At the core of this solution, we have an abstract TrainerBase class. This class is in the Common folder and its main goal is to standardize the way this whole process is done. It is in this class where we process data and perform feature engineering. This class is also in charge of training machine learning algorithm. The classes that implement this abstract class are located in the Trainers folder. Here we can find multiple classes which utilize ML.NET algorithms. These classes define which algorithm should be used. In this particular case, we have only one Predictor located in the Predictor folder.
4.2 Data Models
In order to load data from the dataset and use it with ML.NET algorithms, we need to implement classes that are going to model this data. Two files can be found in Data Folder: SentimentData and SentimentPredictions. The SentimentData class models input data and it looks like this:
The SentimentPredictions class models output data:
4.3 TrainerBase and ITrainerBase
As we mentioned, this class is the core of this implementation. In essence, there are two parts to it. The first one is the interface that describes this class and another is the abstract class that needs to be overridden with the concrete implementations, however, it implements interface methods. Here is the ITrainerBase interface:
The TrainerBase class implements this interface. However, it is abstract since we want to inject specific algorithms:
That is one large class. It controls the whole process. Let’s split it up and see what it is all about. First, let’s observe the fields and properties of this class:
The Name property is used by the class that inherits this one to add the name of the algorithm. The ModelPath field is there to define where we will store our model once it is trained. Note that the file name has .mdl extension. Then we have our MlContext so we can use ML.NET functionalities. Don’t forget that this class is a singleton, so there will be only one in our solution. The _dataSplit field contains loaded data. Data is split into train and test datasets within this structure.
The field _model is used by the child classes. These classes define which machine learning algorithm is used in this field. The _trainedModel field is the resulting model that should be evaluated and saved. In essence, the only job of the class that inherits and implements this one is to define the algorithm that should be used, by instantiating an object of the desired algorithm as _model.
Cool, let’s now explore Fit() method:
This method is the blueprint for the training of the algorithms. As an input parameter, it receives the path to the .csv file. After we confirm that the file exists we use the private method LoadAndPrepareData. This method loads data into memory and splits it into two datasets, train and test dataset. We store the returning value into _dataSplit because we need a test dataset for the evaluation phase. Then we call BuildDataProcessingPipeline().
This is the method that performs data pre-processing and feature engineering. For this data, there is no need for some heavy work, we just create word embeddings. Here is the method:
Next is the Evaluate() method:
It is a pretty simple method that creates a Transformer object by using _trainedModel and test Dataset. Then we utilize MlContext to retrieve regression metrics. Finally, let’s check out Save() method:
This is another simple method that just uses MLContext to save the model into the defined path.
Thanks to all the heavy lifting that we have done in the TrainerBase class, the other Trainer classes are pretty simple and focused only on instantiating the ML.NET algorithm. We have ten classes that utilize ML.NET‘s binary classifiers. Let’ take a look at one of them – DecisionTreeTrainer class:
As you can see, this class is pretty simple. We override the Name and _model. We use the FastTree class from the BinaryClassificaton namespace. Notice how we use some of the hyperparameters that this algorithm provides. With this, we can create more experiments. The numberOfLeaves represents the number of nodes that are going to be created in each branch of the decision tree, while the numberOfTrees represent the number of trees that are going to be trained. Remember, this implementation uses the MART algorithm, which creates multiple trees and then picks the best one. The learningRate hyperparameter defines how fast this algorithm learns. The other class are similar, some have hyperparameters, some don’t.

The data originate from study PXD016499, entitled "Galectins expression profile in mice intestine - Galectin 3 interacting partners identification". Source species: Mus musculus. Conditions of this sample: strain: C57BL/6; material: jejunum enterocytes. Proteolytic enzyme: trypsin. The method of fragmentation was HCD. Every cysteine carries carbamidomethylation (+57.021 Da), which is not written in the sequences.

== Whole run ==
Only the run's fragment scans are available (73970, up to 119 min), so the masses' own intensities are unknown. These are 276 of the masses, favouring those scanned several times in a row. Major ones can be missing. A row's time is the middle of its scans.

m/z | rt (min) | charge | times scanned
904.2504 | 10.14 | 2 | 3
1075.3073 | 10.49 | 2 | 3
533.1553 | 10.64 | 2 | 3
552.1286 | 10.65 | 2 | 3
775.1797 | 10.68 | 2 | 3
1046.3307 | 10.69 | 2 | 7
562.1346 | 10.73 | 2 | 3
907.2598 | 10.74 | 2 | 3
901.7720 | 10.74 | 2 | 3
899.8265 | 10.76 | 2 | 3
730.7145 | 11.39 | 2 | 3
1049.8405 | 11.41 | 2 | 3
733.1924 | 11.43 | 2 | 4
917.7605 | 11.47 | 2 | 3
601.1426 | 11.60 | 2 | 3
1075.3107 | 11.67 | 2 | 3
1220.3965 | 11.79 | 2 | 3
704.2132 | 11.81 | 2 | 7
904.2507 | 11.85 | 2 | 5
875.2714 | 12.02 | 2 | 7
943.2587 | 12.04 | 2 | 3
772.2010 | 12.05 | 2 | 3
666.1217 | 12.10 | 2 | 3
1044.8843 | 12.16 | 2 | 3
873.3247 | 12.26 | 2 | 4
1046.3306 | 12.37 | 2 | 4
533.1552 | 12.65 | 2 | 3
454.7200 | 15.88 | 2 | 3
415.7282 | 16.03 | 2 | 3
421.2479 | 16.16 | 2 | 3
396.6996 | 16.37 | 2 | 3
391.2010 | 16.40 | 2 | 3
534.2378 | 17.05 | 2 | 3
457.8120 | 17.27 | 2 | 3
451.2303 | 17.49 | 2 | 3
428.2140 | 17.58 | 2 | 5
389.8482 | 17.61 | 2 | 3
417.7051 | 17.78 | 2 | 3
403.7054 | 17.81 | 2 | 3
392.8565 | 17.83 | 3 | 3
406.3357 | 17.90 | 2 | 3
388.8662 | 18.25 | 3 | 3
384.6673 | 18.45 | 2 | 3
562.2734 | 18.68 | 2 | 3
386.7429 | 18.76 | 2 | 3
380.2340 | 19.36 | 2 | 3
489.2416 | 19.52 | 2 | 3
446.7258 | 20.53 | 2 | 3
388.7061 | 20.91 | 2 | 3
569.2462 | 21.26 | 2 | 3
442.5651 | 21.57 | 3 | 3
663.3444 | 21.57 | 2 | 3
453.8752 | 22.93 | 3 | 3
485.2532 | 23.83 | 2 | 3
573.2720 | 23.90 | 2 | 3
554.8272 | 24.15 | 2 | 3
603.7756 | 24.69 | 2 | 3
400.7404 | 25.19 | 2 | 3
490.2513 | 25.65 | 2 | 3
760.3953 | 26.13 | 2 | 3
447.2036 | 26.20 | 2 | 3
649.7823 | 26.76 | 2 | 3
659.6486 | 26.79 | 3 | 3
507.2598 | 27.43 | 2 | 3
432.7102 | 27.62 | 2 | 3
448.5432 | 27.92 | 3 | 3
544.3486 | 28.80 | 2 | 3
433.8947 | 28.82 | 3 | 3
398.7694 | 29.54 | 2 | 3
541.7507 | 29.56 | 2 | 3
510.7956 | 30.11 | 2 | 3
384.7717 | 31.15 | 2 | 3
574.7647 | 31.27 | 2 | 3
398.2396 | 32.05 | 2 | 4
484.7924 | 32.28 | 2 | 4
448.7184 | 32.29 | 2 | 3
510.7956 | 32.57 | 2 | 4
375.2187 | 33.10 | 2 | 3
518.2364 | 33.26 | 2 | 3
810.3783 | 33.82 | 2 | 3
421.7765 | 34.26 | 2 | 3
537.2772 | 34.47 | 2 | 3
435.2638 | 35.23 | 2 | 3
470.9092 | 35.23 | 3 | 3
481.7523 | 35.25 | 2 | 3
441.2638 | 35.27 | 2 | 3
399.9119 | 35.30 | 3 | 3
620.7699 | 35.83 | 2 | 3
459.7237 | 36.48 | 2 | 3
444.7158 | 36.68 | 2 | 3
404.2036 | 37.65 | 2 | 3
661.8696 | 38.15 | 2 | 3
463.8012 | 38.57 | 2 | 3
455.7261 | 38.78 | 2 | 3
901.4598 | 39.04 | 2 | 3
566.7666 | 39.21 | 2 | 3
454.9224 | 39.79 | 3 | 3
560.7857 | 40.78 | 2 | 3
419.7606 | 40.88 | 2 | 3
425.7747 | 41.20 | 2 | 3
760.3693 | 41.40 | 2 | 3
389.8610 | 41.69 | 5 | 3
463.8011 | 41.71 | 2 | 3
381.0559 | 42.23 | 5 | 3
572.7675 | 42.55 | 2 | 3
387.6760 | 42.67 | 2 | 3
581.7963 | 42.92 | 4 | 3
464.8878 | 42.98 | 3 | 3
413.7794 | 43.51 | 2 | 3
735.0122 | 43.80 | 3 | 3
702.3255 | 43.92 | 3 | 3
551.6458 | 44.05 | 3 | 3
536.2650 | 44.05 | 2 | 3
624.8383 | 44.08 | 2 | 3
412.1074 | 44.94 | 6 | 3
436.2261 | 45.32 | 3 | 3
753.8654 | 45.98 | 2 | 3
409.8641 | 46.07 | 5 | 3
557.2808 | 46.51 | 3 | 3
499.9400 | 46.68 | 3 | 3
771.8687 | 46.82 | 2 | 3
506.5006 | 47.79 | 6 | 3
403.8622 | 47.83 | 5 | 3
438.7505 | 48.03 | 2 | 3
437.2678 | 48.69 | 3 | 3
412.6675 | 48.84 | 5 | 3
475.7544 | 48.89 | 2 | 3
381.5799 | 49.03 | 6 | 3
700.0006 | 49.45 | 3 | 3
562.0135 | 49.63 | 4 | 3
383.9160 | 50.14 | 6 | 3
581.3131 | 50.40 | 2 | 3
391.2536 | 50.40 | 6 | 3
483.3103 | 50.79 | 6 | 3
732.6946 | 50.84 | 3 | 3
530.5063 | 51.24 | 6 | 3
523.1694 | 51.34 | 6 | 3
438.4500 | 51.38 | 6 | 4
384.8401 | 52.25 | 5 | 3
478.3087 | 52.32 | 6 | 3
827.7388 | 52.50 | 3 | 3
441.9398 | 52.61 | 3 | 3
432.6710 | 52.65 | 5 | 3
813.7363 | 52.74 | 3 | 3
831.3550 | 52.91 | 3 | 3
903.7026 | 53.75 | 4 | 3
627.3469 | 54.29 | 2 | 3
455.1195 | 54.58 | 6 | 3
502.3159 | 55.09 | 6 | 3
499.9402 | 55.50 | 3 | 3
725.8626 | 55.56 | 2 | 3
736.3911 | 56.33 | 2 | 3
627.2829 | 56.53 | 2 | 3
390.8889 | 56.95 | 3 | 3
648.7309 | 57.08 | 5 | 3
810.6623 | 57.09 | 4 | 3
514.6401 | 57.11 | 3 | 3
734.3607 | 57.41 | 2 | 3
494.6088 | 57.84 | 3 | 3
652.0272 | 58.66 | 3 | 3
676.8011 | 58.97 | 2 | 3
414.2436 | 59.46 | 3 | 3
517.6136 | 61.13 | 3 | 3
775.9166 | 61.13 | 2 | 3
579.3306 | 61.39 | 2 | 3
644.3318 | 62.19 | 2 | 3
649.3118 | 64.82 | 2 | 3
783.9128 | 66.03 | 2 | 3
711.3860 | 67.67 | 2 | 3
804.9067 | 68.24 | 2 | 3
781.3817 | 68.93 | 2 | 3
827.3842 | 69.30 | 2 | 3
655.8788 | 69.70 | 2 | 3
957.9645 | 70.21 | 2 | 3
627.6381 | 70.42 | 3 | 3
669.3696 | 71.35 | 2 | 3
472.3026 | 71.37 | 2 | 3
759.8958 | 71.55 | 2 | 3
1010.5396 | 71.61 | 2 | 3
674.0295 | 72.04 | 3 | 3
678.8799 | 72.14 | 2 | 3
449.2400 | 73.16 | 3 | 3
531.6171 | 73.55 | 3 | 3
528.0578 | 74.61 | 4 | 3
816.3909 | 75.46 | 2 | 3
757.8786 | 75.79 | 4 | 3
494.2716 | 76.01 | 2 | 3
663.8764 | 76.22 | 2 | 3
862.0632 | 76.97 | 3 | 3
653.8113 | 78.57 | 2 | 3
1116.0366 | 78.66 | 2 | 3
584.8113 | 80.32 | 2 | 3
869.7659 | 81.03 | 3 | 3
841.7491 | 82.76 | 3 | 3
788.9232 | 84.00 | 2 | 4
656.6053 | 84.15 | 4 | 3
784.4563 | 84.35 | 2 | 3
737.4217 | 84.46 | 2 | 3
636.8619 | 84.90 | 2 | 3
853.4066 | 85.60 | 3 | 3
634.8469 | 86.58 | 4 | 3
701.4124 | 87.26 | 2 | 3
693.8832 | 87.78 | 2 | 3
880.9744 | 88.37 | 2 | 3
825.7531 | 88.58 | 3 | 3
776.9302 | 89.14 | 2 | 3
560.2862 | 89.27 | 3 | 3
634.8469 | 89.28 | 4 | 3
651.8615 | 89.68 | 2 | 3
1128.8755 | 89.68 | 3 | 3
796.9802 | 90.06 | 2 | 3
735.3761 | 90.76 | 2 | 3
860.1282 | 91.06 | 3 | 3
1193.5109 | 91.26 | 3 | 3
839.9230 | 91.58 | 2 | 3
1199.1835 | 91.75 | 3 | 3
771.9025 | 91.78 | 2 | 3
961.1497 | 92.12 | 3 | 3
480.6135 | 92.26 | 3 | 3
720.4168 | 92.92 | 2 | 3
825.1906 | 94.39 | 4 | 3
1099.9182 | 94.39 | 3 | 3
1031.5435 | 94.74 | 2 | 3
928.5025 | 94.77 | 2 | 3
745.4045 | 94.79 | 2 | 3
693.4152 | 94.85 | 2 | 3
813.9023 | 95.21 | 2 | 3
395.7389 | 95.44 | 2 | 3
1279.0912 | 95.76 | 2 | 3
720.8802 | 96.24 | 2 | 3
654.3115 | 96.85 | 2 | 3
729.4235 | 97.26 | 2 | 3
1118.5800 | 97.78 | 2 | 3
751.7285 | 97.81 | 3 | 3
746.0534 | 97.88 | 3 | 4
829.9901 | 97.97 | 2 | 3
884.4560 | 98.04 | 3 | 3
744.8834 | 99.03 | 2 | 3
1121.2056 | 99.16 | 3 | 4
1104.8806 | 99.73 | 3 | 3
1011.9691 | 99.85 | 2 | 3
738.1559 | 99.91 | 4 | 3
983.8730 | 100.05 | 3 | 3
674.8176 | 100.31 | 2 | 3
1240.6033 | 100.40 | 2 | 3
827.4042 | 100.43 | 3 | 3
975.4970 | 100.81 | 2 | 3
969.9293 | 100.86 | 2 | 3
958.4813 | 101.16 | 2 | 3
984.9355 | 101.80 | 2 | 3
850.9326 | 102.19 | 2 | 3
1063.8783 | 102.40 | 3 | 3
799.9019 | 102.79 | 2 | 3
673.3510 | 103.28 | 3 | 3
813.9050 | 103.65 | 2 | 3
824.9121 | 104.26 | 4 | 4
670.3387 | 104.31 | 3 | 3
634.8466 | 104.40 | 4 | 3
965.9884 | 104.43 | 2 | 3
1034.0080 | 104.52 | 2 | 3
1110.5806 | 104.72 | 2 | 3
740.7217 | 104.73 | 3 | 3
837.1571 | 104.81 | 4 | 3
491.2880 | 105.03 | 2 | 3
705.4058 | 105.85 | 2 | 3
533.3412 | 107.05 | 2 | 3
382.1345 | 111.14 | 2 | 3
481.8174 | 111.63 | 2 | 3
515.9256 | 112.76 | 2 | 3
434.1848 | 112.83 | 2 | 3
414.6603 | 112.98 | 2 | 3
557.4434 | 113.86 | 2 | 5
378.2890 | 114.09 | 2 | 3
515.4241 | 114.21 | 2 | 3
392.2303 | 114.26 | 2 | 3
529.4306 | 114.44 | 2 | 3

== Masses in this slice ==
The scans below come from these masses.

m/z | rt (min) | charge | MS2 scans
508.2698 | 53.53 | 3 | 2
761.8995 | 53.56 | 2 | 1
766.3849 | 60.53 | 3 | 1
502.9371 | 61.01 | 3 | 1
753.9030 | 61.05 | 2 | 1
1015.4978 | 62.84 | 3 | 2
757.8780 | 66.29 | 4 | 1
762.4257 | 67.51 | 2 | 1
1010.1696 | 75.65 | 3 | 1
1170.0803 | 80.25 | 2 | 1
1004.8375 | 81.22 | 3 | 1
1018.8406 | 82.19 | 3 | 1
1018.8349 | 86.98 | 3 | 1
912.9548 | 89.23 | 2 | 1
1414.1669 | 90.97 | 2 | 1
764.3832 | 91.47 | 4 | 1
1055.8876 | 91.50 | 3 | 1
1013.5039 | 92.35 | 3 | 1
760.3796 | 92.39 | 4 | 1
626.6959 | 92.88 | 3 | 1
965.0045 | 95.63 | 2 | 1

The Predictor class is here to load the saved model and run some predictions. Usually, this class is not a part of the same microservice as trainers. We usually have one microservice that is performing the training of the model. This model is saved into file, from which the other model loads it and run predictions based on the user input. Here is how this class looks like:
In a nutshell, the model is loaded from a defined file, and predictions are made on the new sample. Note that we need to create PredictionEngine to do so.
4.6 Usage and Results
Ok, let’s put all of this together.
Not the TrainEvaluatePredict() method. This method does the heavy lifting here. In this method, we can inject an instance of the class that inherits TrainerBase and a new sample that we want to be predicted. Then we call Fit() method to train the algorithm. Then we call Evaluate() method and print out the metrics. Finally, we save the model. Once that is done, we create an instance of Predictor, call Predict() method with a new sample and print out the predictions. In the Main, we create a list of trainer objects, and then we call TrainEvaluatePredict on these objects.
In the list of algorithms, we relied on the hyperparameters to create several variations of Decision Trees. Here are the results:
Awesome, so we got different predictions from different algorithms, along with different metrics. Note that a lot of algorithms actually have bad performance and mark “This is awesome!” as a negative review. Apart from that a lot of algorithms have low confidence (probability) even though they marked the statement as positive. The best results gave Sdca Logistic Regression with 76% confidence that sentence is positive. This is an indication that we need to do additional data preparation.
In this article, we covered a lot of ground. We learned how Sentiment Analysis works and which types of it are out there. As always, we implemented it all using ML.NET.
Thank you for reading!
Nikola M. Zivkovic
CAIO at Rubik's Code
Nikola M. Zivkovic a CAIO at Rubik’s Code and the author of book “Deep Learning for Programmers“. He is loves knowledge sharing, and he is experienced speaker. You can find him speaking at meetups, conferences and as a guest lecturer at the University of Novi Sad.